The passing of the old guard

Transitional leader Hua Guofeng passes away at 87

JDM080821hua.jpg

Hua Guofeng, leader of China for a short time in the wake of Mao's death, died yesterday. Xinhua issued a short obituary (Hecaitou notes that there are 101 characters, including punctuation).

A commenter on a Xinhuanet thread memorializing Hua succinctly sums up his place in Chinese history:

laorwhy: At one stroke you smashed the Gang of Four and ended the Cultural Revolution; bringing China's period of chaos to a close showed your courage and resolve. Carrying out a peaceful transition between the first and second generation of leaders is proof of your great vision. Thank you for opening up for us the door to peace. The people will forever remember you.

He Weifang, a law professor at Peking University, assessed Hua's legacy in a short blog post:

For people of our generation, Hua Guofeng was an important name, but it was also one that passed from celebration into silence with incredible speed. Because previous potential successors had all met with failure, when Mao knew his days were numbered, Hua won a chance for a rapid promotion (this may have been related to the fact that Hua was head of Mao's home province of Hunan). Because he did not have much of a high-level base and was relatively uninvolved in the power struggles at the time, he became an important symbol in the uncertain post-Mao period.

Intertia from the cultural revolution was still a potent force on thinking at the time. I remember that when people held meetings, the hall would usually have big photos of Mao and Hua hanging front and center. Mao was called "great teacher" (伟大导师) and Hua was the "wise leader" (英明领袖). The official statement on the arrest of the Gang of Four was "The Party Central Committee led by Chairman Hua smashed the Gang of Four." Singers performed a song praising him: "In Jiaocheng's mountains, Jiaocheng's rivers, Jiaocheng has brought forth a Commissar Hua." His thick Jiaocheng, Shanxi accent and his calligraphy (said to be in the style of Yan Zhenqing) made the biggest impression on people, and the nameplates of newspapers and even institutions like Renmin University were written in Hua's Yan script.

But Hua was destined to play just a transitional role. This was partly due to his shallow power base, but also because he had neither the ability nor the inclination to lead China out of the Mao era. His position as supreme leader was quickly taken over by the intrepid and forceful Deng Xiaoping. And while his ouster was somewhat murky, it was fairly peaceful. Aside from the inscription on Mao's Memorial Hall, all the rest of Hua's Yan script has disappeared. It is said that every year on the date of Mao's birth and death, he went to the hall to pay his respects; perhaps that was a chance to see one of his rare remaining inscriptions. People were still able to get a glimpse of him on certain occasions, but he no longer openly expressed his views on any political issues.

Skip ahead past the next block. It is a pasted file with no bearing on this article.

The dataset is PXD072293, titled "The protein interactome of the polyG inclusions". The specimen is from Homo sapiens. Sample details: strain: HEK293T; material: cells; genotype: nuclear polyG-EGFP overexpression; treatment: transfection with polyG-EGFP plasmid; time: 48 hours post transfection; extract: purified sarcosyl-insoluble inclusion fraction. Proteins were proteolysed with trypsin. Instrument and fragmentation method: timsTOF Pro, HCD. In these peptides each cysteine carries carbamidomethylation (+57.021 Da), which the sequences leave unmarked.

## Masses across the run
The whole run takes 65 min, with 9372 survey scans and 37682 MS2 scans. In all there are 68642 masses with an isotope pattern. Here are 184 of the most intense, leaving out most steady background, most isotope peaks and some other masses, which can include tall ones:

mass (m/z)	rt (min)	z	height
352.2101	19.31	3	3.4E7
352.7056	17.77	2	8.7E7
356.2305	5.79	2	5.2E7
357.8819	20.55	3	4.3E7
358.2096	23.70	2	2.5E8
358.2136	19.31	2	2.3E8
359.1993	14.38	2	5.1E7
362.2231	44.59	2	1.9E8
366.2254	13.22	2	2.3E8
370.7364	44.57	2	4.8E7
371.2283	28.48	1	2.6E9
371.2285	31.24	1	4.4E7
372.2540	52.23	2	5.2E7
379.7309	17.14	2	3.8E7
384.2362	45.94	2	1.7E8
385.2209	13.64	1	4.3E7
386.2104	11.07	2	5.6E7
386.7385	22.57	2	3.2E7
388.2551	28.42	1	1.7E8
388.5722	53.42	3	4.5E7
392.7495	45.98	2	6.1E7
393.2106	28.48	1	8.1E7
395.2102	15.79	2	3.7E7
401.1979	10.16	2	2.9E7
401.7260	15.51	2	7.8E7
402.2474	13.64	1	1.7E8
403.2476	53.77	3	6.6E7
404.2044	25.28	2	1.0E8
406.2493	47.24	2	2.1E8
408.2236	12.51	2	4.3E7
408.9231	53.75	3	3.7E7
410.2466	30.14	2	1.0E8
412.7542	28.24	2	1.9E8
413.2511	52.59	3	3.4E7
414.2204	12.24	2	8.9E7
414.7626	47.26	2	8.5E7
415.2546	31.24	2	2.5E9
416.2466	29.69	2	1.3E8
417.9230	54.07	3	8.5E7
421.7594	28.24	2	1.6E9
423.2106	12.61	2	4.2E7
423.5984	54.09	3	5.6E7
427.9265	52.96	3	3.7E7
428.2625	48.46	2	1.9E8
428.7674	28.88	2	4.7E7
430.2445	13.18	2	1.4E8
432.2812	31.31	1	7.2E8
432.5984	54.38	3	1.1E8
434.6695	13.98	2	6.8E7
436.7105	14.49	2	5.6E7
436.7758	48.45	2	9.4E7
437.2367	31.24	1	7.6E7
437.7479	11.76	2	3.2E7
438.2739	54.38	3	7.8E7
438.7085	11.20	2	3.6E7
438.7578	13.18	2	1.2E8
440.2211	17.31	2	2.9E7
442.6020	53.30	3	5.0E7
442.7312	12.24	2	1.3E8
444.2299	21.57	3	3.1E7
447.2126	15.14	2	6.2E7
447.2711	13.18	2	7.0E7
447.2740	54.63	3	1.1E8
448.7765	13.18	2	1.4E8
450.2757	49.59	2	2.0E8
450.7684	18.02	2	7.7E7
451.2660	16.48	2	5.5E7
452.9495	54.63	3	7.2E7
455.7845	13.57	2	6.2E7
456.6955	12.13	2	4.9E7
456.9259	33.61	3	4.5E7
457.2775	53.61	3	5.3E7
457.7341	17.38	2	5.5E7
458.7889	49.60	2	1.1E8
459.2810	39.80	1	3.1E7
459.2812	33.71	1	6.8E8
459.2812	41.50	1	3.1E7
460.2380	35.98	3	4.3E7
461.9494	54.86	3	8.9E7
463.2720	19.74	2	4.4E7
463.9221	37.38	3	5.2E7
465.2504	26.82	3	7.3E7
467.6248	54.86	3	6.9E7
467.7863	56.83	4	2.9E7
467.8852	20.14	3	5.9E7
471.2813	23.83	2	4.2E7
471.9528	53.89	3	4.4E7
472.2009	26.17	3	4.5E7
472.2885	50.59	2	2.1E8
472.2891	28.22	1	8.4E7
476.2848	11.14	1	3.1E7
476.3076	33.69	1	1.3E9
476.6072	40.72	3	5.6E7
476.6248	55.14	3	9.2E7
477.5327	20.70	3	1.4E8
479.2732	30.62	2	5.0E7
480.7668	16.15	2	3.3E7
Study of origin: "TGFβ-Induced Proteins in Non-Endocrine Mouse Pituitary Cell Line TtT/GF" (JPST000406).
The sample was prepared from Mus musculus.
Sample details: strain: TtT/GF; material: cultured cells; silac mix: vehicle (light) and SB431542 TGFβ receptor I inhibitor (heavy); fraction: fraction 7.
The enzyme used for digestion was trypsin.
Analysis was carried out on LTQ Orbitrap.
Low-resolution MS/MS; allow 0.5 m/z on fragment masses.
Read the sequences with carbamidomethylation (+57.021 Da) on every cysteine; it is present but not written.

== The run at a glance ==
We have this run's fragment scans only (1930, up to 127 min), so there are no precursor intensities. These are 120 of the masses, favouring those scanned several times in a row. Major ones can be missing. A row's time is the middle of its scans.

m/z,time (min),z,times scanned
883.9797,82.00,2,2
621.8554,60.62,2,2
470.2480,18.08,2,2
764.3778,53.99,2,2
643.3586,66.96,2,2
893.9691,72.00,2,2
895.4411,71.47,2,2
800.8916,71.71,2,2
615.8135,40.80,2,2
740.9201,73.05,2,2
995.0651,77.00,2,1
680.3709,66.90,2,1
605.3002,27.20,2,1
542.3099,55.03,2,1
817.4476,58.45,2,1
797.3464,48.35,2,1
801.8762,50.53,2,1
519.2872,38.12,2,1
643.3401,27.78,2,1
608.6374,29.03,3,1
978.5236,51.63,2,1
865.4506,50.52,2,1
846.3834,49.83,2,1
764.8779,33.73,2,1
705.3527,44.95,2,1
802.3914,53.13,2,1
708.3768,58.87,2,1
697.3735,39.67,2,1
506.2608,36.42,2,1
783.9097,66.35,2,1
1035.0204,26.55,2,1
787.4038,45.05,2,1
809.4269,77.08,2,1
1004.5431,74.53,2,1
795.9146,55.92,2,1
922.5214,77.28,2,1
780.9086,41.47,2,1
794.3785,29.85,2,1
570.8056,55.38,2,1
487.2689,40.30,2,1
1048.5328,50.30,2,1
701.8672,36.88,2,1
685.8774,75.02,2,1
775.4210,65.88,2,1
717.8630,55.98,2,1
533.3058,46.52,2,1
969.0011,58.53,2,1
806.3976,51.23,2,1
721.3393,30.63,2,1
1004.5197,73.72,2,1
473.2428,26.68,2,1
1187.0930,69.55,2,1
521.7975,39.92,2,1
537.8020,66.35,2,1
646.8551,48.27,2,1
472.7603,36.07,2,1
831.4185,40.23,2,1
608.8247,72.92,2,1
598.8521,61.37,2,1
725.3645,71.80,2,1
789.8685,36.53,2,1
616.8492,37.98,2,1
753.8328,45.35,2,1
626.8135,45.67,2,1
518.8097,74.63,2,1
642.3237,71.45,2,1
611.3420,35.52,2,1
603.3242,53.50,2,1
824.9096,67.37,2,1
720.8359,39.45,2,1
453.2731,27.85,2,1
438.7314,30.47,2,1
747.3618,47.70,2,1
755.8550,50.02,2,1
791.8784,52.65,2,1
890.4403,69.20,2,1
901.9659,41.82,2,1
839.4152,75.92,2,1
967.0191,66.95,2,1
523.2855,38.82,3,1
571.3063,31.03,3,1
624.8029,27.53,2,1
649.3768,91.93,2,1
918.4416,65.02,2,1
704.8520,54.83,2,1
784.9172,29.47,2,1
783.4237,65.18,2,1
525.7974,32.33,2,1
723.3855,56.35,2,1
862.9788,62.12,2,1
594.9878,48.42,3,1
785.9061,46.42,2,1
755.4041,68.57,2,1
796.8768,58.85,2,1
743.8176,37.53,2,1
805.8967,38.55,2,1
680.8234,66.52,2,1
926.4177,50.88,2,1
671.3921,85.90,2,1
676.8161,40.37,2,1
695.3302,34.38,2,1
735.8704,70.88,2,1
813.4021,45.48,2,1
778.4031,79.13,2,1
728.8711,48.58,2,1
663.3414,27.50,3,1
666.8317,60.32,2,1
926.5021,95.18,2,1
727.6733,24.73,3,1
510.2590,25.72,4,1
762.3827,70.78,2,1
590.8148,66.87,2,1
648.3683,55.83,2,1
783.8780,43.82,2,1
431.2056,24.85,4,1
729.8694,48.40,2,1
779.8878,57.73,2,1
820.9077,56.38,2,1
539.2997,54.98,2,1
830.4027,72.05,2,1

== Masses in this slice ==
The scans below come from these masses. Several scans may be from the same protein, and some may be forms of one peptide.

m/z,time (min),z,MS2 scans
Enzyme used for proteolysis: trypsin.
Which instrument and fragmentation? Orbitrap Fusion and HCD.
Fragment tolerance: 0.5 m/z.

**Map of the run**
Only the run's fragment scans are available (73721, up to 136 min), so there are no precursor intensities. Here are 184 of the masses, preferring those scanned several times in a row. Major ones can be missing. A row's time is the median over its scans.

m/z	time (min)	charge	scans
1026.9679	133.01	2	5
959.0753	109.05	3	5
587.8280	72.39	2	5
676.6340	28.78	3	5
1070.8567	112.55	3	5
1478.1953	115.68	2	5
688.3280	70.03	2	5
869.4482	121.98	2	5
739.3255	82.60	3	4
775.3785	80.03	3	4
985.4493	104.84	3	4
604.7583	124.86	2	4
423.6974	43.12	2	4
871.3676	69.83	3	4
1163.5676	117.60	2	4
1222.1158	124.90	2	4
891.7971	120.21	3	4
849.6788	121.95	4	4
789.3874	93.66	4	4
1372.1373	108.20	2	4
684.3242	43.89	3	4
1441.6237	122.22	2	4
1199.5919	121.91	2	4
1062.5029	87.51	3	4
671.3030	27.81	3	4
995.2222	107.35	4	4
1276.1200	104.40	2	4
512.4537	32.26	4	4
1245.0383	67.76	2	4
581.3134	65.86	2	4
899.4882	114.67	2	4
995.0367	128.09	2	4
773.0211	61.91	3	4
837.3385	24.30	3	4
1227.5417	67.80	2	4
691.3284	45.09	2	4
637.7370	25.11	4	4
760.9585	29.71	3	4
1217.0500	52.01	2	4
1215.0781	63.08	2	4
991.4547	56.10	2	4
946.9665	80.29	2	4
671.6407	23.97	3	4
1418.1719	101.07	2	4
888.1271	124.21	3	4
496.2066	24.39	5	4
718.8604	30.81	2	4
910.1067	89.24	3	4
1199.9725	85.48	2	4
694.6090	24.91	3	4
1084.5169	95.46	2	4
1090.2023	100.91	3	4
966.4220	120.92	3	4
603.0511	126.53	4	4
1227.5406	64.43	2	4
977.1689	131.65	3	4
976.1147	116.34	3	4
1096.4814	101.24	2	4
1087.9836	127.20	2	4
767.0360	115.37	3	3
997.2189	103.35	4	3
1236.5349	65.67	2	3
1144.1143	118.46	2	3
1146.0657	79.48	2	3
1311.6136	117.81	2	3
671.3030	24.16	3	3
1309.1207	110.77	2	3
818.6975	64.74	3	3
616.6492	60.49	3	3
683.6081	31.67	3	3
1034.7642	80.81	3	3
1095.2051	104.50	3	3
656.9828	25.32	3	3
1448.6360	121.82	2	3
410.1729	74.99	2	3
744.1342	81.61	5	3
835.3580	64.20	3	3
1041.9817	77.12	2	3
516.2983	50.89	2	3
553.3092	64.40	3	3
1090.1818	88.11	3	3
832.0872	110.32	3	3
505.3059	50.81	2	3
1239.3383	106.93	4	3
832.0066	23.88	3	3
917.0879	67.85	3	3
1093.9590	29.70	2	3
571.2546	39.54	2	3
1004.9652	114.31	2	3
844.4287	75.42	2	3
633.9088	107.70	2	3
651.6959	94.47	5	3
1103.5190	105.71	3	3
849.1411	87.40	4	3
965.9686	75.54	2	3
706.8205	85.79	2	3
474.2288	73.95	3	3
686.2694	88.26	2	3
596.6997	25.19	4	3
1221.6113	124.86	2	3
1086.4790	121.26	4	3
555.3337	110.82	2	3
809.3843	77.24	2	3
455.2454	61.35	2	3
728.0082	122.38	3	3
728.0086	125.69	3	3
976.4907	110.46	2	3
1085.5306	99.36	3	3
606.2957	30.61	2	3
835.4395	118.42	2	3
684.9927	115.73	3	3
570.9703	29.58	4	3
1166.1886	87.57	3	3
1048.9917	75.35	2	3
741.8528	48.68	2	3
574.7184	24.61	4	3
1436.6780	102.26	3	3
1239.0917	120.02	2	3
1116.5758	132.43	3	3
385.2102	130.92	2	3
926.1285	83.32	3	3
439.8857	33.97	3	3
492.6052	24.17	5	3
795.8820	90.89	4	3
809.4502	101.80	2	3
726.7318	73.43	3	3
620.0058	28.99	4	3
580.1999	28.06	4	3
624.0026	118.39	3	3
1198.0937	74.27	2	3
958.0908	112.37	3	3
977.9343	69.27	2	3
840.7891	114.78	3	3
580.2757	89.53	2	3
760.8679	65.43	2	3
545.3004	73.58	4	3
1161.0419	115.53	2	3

Today, Hua Guofeng passed away at 87, after a fairly long life. The official Xinhua News Agency gave him this appraisal: "an outstanding CPC member, a long-tested and loyal Communist fighter and a proletarian revolutionary." If, in the next world, he has the chance to see Mao again, how will he describe China over the past thirty years?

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Hua's inscription for Chairman Mao's Memorial Hall

Interestingly, both laorwhy's and He Weifang's posts contain the word 果敢, "courageous and resolute." He uses it to describe Deng, while laorwhy applies it to Hua himself.

He mentions a song referring to "Commissar Hua," which was a title Hua first picked up in 1945 when he became political commissar in his home county of Jiaocheng. Hua's original name was actually Su Zhu (苏铸), and his children go by that surname. Su adopted the name Hua Guofeng in 1938 as an abbreviation of "China Anti-Japanese National Salvation Vanguard" (中华民族抗日救国先锋). Biographer Ye Yonglie notes this and other aspects of Hua's pre-liberation career in a blog post drawn from his book Deng Xiaoping Changed China.


English-language blogs

¤ Black and White Cat takes a look at Chairman Hua's various roles in propaganda posters at the time.

¤ Peijin Chen has a few screenshots of domestic media headlines about Hua's passing.

¤ Jeremiah Jenne at the Granite Studio blog has always been a Hua fan, and he promises a proper tribute. In the meantime, check out his annual appreciations of the man. Update (2008.08.25): Why Hua Guofeng matters....no, seriously.

¤ Victor Shih is a proponent of the view that Hua was Mao's son as an explanation for his meteoric rise to power.

¤ DJ at Fool's Mountain finds a forum comment that sums up Hua as a "nice person, an altruistic person, and a moral person." (2008.08.25)

¤ China Media Project gives an overview of how Hua's death was handled in the mainland's newspapers (2008.08.25)

¤ More reactions are collected in a fine post at The China Beat (2008.08.26)

Mainstream media obituaries: New York Times, BBC, AP, Washington Post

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A good and honest man is gone.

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